Once all payment card details are filled in, as well as for each e-commerce transaction, the transaction is forwarded by criminals to a legitimate online store in France, not with the amount of 10.2 MKD, but with an amount of 2000 to 4000 EUR, starting from the larger amount. For each transaction, the user receives a message with an OTP password (one-use password) from their bank showing the actual amount of the transaction. If the user enters the password without paying attention to the actual amount indicated in the message and he/she has that amount of money on his/her account, the money will be transferred. Otherwise, if the user does not have that amount of money, the transaction will be unsuccessful, but most often criminals will try to make another transaction with a twice lower amount, and so on. In this way, they check whether the card entered is valid and what is its limit.

This fraud falls into the category of so-called phishing, where a seemingly valid e-mail message is sent to a large number of users as a kind of a lure to provide their personal/financial data that will be further misused by criminals. Unfortunately, over one hundred citizens succumbed to this fraud.

How can we prevent this from happening?

First and foremost, one should very cautiously approach any e-mail message that asks for personal or financial data. This is especially important if you are not the first to initiate communication or payment with the sender of the message.

At the same time, you need to check the message in detail by comparing the displayed name of the sender (display name) with the actual email address from which the message was sent. In the received message one should select the “show details” option, where all sender details and the original email address can be seen. If the address does not end with the official domain of the represented sender (for example …@ posta.com.mk, and if someone is pretending to be from AD Poshta na Severna Makedonija), most likely it is a fraud.

If there is any link in the message that should be followed, it should be checked in detail where it leads to the URL on the Internet browser (in the previously mentioned fraud, it leads to posta-mk.ddns.net, not to posta.com.mk). You should not click on the link, you just need to place the cursor over it, after which the URL will be displayed. If it differs from the official one, it is probably a fraud. This is especially important because by clicking on the link, you may be taken to a malicious website that will install malware on the device, and you may become a victim of multiple types of fraud.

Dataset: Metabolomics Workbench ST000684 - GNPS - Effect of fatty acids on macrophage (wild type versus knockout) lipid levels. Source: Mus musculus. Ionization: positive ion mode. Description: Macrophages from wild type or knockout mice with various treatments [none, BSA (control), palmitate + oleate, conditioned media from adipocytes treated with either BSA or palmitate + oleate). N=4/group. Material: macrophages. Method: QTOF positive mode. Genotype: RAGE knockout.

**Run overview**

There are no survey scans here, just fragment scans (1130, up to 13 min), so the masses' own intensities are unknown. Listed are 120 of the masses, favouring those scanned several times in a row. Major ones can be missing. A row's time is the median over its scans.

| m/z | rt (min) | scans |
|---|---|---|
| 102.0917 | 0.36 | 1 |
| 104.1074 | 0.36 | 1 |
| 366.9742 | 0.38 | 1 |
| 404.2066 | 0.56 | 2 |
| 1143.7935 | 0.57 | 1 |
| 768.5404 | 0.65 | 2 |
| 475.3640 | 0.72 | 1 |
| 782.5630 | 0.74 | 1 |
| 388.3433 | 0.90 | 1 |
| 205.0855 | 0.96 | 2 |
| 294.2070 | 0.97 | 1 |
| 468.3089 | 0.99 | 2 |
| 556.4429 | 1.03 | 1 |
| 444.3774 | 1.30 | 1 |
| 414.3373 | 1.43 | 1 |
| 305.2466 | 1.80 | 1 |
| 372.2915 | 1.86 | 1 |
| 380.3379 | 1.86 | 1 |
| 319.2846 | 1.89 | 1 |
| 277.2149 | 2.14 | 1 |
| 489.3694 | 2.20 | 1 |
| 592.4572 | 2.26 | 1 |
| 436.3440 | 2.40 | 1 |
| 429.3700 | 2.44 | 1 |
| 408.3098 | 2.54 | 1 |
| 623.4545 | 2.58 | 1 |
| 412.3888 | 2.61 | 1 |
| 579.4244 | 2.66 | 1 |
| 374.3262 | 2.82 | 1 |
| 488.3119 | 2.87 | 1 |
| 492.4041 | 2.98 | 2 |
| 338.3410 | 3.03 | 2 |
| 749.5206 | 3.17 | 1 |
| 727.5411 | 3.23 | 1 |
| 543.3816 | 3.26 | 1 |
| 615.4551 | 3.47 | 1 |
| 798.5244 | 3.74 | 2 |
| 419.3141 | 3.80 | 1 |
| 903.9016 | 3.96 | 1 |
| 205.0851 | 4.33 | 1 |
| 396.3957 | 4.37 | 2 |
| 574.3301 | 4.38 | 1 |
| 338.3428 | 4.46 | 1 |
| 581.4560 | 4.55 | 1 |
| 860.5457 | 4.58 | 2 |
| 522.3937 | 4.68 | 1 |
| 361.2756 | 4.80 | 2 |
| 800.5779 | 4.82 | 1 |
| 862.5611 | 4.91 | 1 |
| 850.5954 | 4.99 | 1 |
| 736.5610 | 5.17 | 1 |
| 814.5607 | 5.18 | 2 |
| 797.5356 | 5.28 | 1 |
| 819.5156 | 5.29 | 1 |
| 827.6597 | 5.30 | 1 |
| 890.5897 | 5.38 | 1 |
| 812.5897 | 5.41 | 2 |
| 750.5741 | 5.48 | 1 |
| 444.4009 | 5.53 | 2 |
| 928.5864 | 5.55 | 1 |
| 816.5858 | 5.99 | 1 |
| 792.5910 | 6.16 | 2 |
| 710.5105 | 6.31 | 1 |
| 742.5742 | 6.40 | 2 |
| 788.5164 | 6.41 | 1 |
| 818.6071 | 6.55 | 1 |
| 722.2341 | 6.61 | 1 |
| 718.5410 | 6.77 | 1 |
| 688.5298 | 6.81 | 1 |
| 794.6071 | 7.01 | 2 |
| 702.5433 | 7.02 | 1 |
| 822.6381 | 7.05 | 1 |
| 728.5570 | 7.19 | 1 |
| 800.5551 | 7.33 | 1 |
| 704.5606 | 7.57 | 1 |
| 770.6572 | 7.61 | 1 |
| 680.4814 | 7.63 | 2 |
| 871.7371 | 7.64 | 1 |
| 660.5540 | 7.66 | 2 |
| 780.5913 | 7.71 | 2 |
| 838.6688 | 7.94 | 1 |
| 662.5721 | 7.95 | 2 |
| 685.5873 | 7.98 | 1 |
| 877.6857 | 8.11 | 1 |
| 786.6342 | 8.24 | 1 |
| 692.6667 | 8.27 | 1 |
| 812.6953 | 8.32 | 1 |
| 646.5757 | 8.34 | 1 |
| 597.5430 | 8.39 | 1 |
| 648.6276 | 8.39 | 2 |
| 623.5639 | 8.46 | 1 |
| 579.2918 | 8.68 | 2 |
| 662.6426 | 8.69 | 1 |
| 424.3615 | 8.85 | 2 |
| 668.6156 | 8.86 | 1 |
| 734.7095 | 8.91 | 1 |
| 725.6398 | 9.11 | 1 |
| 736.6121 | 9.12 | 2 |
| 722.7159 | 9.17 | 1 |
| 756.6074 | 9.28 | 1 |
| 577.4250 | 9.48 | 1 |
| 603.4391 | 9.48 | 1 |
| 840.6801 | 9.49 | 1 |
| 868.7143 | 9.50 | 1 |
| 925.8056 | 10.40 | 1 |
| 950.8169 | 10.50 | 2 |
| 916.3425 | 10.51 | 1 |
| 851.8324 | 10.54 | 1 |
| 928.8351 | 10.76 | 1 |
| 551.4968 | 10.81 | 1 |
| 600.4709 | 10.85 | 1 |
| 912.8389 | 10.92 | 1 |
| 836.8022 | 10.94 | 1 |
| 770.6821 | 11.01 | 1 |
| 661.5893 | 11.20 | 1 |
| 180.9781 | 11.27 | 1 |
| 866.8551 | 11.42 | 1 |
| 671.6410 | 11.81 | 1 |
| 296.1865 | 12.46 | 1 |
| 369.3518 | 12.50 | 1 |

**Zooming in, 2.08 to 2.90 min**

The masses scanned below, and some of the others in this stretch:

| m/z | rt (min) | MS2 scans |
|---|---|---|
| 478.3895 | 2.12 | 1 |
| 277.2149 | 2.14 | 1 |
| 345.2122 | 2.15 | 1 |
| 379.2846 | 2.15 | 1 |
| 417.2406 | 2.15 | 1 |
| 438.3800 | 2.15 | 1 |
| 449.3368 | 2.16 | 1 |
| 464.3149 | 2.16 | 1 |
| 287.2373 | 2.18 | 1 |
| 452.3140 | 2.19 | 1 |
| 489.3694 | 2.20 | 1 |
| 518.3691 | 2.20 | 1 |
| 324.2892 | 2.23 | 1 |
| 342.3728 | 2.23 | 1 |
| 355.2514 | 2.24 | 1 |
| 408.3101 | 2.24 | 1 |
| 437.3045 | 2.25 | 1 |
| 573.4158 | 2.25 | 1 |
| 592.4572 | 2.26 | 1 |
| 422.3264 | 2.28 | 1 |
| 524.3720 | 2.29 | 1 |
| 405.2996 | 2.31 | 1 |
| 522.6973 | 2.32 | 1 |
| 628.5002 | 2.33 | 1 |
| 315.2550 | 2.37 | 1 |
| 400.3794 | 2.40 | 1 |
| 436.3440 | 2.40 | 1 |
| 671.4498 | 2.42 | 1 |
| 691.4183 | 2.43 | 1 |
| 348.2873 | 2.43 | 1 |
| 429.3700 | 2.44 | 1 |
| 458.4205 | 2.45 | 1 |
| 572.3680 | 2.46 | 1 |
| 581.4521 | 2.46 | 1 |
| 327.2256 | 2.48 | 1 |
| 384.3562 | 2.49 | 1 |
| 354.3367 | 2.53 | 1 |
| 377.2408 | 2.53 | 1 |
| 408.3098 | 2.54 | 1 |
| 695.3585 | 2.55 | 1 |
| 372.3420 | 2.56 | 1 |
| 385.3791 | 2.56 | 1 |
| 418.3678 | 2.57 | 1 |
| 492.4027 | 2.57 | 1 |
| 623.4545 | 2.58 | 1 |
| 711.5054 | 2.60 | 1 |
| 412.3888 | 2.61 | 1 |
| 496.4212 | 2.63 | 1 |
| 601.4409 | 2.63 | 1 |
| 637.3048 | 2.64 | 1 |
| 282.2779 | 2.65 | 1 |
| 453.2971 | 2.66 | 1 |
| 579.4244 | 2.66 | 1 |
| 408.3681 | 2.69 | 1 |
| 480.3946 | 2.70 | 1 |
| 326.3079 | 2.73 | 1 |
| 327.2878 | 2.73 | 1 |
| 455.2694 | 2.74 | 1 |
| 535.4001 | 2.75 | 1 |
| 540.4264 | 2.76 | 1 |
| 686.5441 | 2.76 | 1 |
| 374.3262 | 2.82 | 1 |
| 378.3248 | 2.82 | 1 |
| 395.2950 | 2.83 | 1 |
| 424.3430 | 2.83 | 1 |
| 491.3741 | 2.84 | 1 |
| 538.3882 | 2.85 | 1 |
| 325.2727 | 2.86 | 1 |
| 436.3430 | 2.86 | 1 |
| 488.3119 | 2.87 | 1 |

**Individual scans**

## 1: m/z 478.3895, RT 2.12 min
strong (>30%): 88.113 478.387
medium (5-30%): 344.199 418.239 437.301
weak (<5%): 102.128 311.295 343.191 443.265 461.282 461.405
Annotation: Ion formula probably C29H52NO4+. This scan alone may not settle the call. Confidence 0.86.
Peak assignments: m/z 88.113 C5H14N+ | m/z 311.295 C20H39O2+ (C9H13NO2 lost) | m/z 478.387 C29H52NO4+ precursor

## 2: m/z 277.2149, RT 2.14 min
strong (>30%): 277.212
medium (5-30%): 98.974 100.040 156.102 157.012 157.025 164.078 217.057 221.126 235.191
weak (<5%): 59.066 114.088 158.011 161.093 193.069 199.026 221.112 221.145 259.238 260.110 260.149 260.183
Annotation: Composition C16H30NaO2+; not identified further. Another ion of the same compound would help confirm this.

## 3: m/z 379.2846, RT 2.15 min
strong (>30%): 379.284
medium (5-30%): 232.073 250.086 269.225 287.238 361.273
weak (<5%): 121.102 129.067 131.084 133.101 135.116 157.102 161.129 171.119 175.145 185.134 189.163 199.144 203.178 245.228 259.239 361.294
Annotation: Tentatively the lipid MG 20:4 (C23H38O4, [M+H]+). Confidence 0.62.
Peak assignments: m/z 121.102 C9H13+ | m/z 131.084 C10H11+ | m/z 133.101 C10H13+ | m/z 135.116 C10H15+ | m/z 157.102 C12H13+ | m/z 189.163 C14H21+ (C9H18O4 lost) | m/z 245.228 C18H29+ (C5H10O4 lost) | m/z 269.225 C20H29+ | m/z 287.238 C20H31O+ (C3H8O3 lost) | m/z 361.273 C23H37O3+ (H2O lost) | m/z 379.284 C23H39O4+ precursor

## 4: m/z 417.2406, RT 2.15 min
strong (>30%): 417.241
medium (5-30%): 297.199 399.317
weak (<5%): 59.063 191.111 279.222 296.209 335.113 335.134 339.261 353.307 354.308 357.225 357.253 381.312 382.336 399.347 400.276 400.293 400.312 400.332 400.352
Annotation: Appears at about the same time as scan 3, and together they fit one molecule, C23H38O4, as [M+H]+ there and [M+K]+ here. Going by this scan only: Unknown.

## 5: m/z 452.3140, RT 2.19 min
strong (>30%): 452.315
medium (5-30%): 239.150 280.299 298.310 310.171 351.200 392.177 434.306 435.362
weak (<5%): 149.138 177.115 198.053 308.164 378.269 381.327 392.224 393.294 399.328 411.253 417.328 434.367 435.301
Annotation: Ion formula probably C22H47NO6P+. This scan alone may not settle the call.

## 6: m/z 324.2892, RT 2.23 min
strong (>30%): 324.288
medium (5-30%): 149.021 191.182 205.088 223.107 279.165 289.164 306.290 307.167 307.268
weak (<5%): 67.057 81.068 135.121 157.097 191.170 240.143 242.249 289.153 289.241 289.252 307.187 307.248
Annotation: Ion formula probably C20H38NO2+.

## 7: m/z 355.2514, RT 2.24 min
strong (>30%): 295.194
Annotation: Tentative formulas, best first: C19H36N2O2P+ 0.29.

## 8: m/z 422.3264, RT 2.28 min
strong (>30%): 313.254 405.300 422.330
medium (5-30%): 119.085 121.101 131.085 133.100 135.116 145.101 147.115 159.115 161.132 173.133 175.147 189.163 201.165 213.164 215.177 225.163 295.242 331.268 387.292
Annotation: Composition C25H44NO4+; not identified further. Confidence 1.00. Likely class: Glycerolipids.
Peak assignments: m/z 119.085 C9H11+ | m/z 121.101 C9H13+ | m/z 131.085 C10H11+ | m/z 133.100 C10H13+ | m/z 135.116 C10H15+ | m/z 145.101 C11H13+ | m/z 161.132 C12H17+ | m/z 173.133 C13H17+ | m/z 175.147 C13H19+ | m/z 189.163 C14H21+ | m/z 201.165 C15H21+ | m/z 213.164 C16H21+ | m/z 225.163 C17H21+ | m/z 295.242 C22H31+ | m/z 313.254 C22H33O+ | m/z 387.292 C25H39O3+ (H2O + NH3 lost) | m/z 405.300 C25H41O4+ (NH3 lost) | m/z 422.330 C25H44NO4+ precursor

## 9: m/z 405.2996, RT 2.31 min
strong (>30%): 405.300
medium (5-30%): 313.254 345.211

What to do if this happened to me?

If you receive information that you have been defrauded and funds have been stolen, the first thing you need to do is immediately block the payment card used for the transaction. This can be done through the call center of the payment card issuing bank, or via internet banking or mobile banking in some banks that provide this possibility.

The next step is to report the fraud with all the details to the nearest branch office of the bank issuing the payment card and fill in the so-called “cardholder letter”, which is a statement that the transaction was not made by you. At the same time, this statement serves as a refund request, and the payment card issuing bank forwards it to the company owner of the payment scheme (most often VISA or MasterCard). After this, the companies will launch an investigation and, based on the emerging conclusions, funds can be recovered.

The final step is to submit a card re-issue request to the card-issuing bank.

Digitalization of society and increased use of services on smart devices or computers both by companies and citizens bring about increased exposure and vulnerability to computer crimes. While most companies have established risk reduction processes by educating the staff and improving their protection systems, citizens are paid very little attention. To be able to move ahead with certainty, public awareness of the risk existence must be raised and protection against this threat must be integrated into the education system to ensure that young generations are prepared for the future.


*Criminal offenses – computer crime, source: data.gov.mk